Here are some links on the President’s IS speech, all written before the speech, because I suppose we’ll see how much has really changed in the last few hours.
It’s tough to see how one degrades and destroys IS without ground-action, as well as coalitions of people who trust our leadership and strategy enough with their interests, as we pursue our interests in the manner laid out in the above link.
First, let us bring in four brief (not all encompassing) but important lessons learned from the last foray into Iraq (and Afghanistan).
- We didn’t pressure Turkey enough to allow use of their territory/airspace.
- We didn’t go after Iran for killing our troops and Iraqi civilians.
- We didn’t surge soon enough.
- We needed more troops during almost every major initiative.
So, questions for the President about our defense would start with:
Click through for more.
Michael Totten: Iraq’s Kurdish Firewall:
‘I doubt the Kurds will get sucked into a war with Iraq’s Shia population, but it’s possible. What’s more striking about this and other recent developments is that Iraq’s Kurds are frequently fighting outside their autonomous region in the northern three provinces.
They’re doing it defensively—they have no interest in conquering and annexing Arab parts of the country—but they’re doing it nevertheless.’
The Kurds have a thankless task, and given the giant mess the Shia coalitions have made of the government and military (also with plenty of Iranian control), the disenfranchised Sunnis which have been supporting IS in some cases and don’t appear ready to have another Anbar awakening and surge, and given the continued Civil War between IS as part of rebel groups against the Assad regime in Syria, I’m not sure Iraq and Syria have anything resembling viable governments and the will to form, fight and die for anything resembling viable governments under current borders and conditions.
Can anyone defeat IS at the moment?
The Saudis, UAE, and even European partners must see a larger strategy for their own interests in order to buy-in, having been given many reasons to doubt Obama’s words, commitments and leadership.
At the moment, I choose to see a humanitarian idealist President, reluctantly dragged to this point, and generally not committed to any overarching strategy using force because the use of force and boots on the ground don’t line up with his own ideological commitments and worldview, despite much evidence to the contrary.
Feel free to highlight my ignorance.
Addition: I’m profoundly not looking forward to the prospect of war, and IS is more of an upgraded Al Qaeda threat at the moment rather than some looming titan. This means thousands of jihadis flocking to the area, as well as some from our shores with American passports. They have a large platform now.
To the libertarian folks interested in peace, I’d suggest to think of all the State security apparatus like the Department Of Homeland Security that have grown up since 9/11, and the possibility of what would happen should another attack occur on our soil. It looks as though attacking and containing IS now is a good deal better than a possibly neurotic ever-expanding bureuacracy hamstrung by silly rules and the low probabilities but high consequences of another terrorist attack.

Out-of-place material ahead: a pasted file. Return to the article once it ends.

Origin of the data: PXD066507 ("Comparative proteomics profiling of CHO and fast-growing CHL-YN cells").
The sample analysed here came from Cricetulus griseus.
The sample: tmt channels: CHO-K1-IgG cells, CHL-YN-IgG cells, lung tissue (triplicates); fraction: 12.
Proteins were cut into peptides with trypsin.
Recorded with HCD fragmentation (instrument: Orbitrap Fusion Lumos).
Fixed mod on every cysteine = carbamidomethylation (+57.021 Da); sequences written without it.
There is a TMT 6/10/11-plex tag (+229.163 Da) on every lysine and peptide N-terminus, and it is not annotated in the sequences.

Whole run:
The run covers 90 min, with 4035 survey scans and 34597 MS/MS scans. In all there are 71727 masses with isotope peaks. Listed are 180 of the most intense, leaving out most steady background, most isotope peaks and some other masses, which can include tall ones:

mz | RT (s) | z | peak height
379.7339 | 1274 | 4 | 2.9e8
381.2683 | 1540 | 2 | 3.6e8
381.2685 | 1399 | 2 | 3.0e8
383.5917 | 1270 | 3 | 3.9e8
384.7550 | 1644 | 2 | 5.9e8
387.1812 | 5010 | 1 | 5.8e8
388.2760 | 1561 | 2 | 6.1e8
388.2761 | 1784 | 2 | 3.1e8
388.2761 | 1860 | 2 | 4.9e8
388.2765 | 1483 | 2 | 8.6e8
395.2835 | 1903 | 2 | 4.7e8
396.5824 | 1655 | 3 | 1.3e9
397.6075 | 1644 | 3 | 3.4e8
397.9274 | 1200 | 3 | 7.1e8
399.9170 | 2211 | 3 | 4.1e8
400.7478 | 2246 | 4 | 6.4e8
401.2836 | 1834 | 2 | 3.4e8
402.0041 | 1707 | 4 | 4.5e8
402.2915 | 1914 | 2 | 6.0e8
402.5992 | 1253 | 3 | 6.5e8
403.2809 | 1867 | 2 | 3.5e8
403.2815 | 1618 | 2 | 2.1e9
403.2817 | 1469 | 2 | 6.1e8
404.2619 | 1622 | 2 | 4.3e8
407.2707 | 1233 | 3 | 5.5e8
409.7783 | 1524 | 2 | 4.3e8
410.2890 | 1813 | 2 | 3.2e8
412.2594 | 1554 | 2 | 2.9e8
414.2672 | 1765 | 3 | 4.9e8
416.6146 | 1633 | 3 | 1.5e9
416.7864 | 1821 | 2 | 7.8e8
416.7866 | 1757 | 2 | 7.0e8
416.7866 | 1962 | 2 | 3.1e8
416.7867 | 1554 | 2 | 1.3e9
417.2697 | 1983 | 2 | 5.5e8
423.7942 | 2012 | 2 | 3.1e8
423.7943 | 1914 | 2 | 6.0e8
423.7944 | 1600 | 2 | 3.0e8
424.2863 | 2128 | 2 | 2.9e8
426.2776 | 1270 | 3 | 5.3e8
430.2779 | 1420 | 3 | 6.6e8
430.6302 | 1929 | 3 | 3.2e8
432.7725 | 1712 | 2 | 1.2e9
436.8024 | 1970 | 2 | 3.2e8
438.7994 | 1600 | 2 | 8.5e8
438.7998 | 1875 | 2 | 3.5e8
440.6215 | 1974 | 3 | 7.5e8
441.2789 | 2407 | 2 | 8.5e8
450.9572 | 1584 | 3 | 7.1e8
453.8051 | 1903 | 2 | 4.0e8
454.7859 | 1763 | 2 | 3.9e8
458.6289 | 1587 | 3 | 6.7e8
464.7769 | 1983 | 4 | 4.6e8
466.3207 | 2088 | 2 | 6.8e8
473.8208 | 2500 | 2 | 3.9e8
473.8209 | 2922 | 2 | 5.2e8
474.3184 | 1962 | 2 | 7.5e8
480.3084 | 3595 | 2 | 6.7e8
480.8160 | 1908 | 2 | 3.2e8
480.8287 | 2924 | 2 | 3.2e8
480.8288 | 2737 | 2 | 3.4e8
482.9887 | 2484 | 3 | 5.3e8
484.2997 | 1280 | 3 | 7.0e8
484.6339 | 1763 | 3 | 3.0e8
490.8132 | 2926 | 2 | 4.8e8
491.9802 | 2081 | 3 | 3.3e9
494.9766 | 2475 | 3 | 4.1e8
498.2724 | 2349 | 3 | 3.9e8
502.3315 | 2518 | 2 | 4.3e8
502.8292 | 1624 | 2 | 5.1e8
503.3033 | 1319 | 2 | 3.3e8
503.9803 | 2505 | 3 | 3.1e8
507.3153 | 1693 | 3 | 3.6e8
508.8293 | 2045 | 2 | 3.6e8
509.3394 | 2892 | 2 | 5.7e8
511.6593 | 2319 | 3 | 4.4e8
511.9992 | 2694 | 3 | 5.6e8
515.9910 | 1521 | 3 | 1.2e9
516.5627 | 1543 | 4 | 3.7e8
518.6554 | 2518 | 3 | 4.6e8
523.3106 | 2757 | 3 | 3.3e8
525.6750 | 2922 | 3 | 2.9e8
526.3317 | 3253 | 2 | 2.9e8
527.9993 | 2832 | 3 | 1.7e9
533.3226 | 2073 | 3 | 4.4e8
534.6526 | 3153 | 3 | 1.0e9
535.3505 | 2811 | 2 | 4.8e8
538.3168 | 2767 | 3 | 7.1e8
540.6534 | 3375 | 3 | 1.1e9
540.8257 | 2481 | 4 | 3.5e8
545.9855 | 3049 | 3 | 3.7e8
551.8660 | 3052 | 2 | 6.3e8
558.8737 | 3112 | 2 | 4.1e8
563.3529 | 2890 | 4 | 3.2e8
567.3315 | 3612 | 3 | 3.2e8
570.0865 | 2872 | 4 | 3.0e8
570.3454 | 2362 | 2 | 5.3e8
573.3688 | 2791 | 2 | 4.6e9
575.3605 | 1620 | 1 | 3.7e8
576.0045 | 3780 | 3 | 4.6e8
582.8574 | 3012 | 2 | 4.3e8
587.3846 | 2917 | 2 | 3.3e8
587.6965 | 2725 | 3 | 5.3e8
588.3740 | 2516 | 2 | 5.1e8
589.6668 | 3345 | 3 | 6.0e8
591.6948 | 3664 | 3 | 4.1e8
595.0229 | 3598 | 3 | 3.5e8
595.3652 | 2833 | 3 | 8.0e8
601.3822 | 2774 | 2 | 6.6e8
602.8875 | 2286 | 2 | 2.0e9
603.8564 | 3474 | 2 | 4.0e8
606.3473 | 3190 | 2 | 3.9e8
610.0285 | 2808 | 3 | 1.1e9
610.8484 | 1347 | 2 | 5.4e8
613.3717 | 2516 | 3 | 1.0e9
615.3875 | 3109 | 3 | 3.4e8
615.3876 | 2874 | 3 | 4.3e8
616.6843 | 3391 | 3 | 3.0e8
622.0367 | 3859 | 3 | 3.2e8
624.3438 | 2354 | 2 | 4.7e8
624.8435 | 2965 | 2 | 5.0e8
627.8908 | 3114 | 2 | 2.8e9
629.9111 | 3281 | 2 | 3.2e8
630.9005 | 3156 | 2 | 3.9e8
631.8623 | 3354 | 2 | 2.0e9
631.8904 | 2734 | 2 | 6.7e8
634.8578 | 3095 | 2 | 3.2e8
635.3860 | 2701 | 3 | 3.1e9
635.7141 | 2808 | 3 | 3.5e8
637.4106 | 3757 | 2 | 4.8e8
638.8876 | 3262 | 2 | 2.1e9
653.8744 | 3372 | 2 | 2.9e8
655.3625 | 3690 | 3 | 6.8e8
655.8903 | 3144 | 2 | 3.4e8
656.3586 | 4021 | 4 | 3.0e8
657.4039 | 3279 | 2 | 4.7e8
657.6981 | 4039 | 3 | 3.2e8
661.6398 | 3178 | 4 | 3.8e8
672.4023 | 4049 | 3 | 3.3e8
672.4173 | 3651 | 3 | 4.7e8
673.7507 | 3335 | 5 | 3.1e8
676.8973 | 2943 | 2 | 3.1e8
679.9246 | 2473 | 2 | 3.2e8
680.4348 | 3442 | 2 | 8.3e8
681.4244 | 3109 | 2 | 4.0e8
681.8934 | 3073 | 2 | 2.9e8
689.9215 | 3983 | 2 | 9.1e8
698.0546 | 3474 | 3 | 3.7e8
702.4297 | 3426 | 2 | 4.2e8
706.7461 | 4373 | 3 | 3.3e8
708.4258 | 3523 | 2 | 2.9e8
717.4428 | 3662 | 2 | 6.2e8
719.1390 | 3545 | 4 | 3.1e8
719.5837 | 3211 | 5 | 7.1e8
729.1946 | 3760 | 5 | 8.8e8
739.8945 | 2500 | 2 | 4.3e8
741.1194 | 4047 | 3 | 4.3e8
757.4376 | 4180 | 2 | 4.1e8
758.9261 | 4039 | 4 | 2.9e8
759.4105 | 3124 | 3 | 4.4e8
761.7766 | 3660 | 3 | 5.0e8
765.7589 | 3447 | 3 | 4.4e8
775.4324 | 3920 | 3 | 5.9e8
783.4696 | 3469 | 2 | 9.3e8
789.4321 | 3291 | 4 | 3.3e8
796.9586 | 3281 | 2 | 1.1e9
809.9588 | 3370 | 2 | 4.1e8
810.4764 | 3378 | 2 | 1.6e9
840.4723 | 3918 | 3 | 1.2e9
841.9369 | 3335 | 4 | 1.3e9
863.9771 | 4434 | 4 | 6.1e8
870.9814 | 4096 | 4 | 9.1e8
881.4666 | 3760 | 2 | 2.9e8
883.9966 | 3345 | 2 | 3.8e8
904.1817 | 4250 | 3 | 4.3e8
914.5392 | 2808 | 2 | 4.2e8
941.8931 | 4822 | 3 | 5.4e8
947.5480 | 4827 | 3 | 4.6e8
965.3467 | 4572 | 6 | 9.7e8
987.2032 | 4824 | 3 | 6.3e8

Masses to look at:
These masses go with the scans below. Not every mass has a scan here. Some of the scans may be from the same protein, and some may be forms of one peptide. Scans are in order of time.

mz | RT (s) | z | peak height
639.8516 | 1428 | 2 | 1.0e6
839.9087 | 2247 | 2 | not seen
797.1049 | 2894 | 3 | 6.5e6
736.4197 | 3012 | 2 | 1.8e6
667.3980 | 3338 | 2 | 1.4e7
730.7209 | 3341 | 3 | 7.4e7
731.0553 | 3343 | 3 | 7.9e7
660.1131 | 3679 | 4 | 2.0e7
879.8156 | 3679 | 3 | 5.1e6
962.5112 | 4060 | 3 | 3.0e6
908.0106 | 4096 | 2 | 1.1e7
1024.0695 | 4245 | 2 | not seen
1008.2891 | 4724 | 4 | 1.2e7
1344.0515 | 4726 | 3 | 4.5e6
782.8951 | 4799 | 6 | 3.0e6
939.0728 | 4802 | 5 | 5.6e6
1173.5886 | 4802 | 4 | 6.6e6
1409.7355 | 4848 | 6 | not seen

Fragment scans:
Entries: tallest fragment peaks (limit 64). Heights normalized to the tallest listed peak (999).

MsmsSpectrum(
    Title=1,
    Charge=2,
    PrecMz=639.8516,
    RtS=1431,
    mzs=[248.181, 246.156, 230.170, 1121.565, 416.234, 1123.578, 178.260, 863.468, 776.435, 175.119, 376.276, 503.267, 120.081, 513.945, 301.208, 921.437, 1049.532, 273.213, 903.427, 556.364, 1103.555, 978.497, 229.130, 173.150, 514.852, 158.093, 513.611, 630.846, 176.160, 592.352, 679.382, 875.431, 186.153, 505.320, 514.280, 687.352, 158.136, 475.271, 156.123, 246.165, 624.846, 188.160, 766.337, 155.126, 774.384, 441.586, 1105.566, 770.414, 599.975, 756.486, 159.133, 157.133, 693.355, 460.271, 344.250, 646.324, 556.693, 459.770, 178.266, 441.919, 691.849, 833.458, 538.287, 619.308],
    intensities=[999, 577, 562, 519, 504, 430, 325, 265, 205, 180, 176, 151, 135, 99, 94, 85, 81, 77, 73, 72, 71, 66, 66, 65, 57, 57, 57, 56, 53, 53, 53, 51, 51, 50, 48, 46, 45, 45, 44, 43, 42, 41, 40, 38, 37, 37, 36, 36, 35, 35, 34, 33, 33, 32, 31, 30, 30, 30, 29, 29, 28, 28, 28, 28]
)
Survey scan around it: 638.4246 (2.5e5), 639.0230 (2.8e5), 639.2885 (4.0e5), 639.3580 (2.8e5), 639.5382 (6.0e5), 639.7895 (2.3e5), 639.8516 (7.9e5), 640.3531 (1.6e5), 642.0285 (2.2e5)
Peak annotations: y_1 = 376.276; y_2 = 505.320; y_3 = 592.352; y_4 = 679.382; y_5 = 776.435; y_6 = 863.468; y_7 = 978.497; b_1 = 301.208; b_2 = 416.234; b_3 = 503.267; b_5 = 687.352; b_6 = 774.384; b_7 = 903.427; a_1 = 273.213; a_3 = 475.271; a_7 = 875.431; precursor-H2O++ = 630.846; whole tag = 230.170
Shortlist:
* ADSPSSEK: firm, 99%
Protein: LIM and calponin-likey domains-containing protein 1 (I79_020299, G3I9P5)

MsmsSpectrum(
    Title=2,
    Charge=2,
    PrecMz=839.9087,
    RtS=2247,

Ally yourselves with the more pro-peace Left and you tend to get all the impulses Statism and progressive utopianism create, but you’ll still have to go to war at times, but not even have politicians be able to tell much truth about why. This will be defending a lot you don’t believe in (like legalized pot leads to State revenue and more bureaucracy and questionable incentives). A big, rotting hulk of a thing. An indebted, illiberal mess with horrible incentives.
Ally yourselves with those who are more pro-war on the Right and you tend to get a strong defense but many incentives leading to more Statism and supporting institutions that also interfere with individual liberty, like the Department Of Homeland Security and a lot of the waste in military procurement and constant defense build-up, sometimes without much direction. Many incentives are off right-now, but the actual common defense logic compels much of this forward. There are genuine threats, and freedom costs lives and sacrifice, whether for trade-routes, for limited government etc.
These are hard choices.
Battling against Islamism and such militants is going to take awhile, whatever form it takes.
I’m all ears to alternatives in order to do so, and logic to explain those possible alternatives that shows a pretty good understanding of our challenges.
Walter Russell Mead on the logic that has led Obama to this point:
‘So America’s Middle East policy is in a mess, and the last thing President Obama wanted to do was to launch a new war in the Middle East on the anniversary of 9/11. He didn’t say it in so many words, but he didn’t need to: it’s clear to everyone that we are where we are because his chosen policies did not work. His diagnosis was off, and his prescriptions failed. The patient got sicker under his care, and the problem is going to be harder, more painful, more expensive to treat than it could have been.’
It seems our President might be happier amongst a group of assorted pro-peace activists and sometime radicals in about 1968 or 1972 or so…somewhere between a meeting hall scattered with leaflets and the faculty lounge.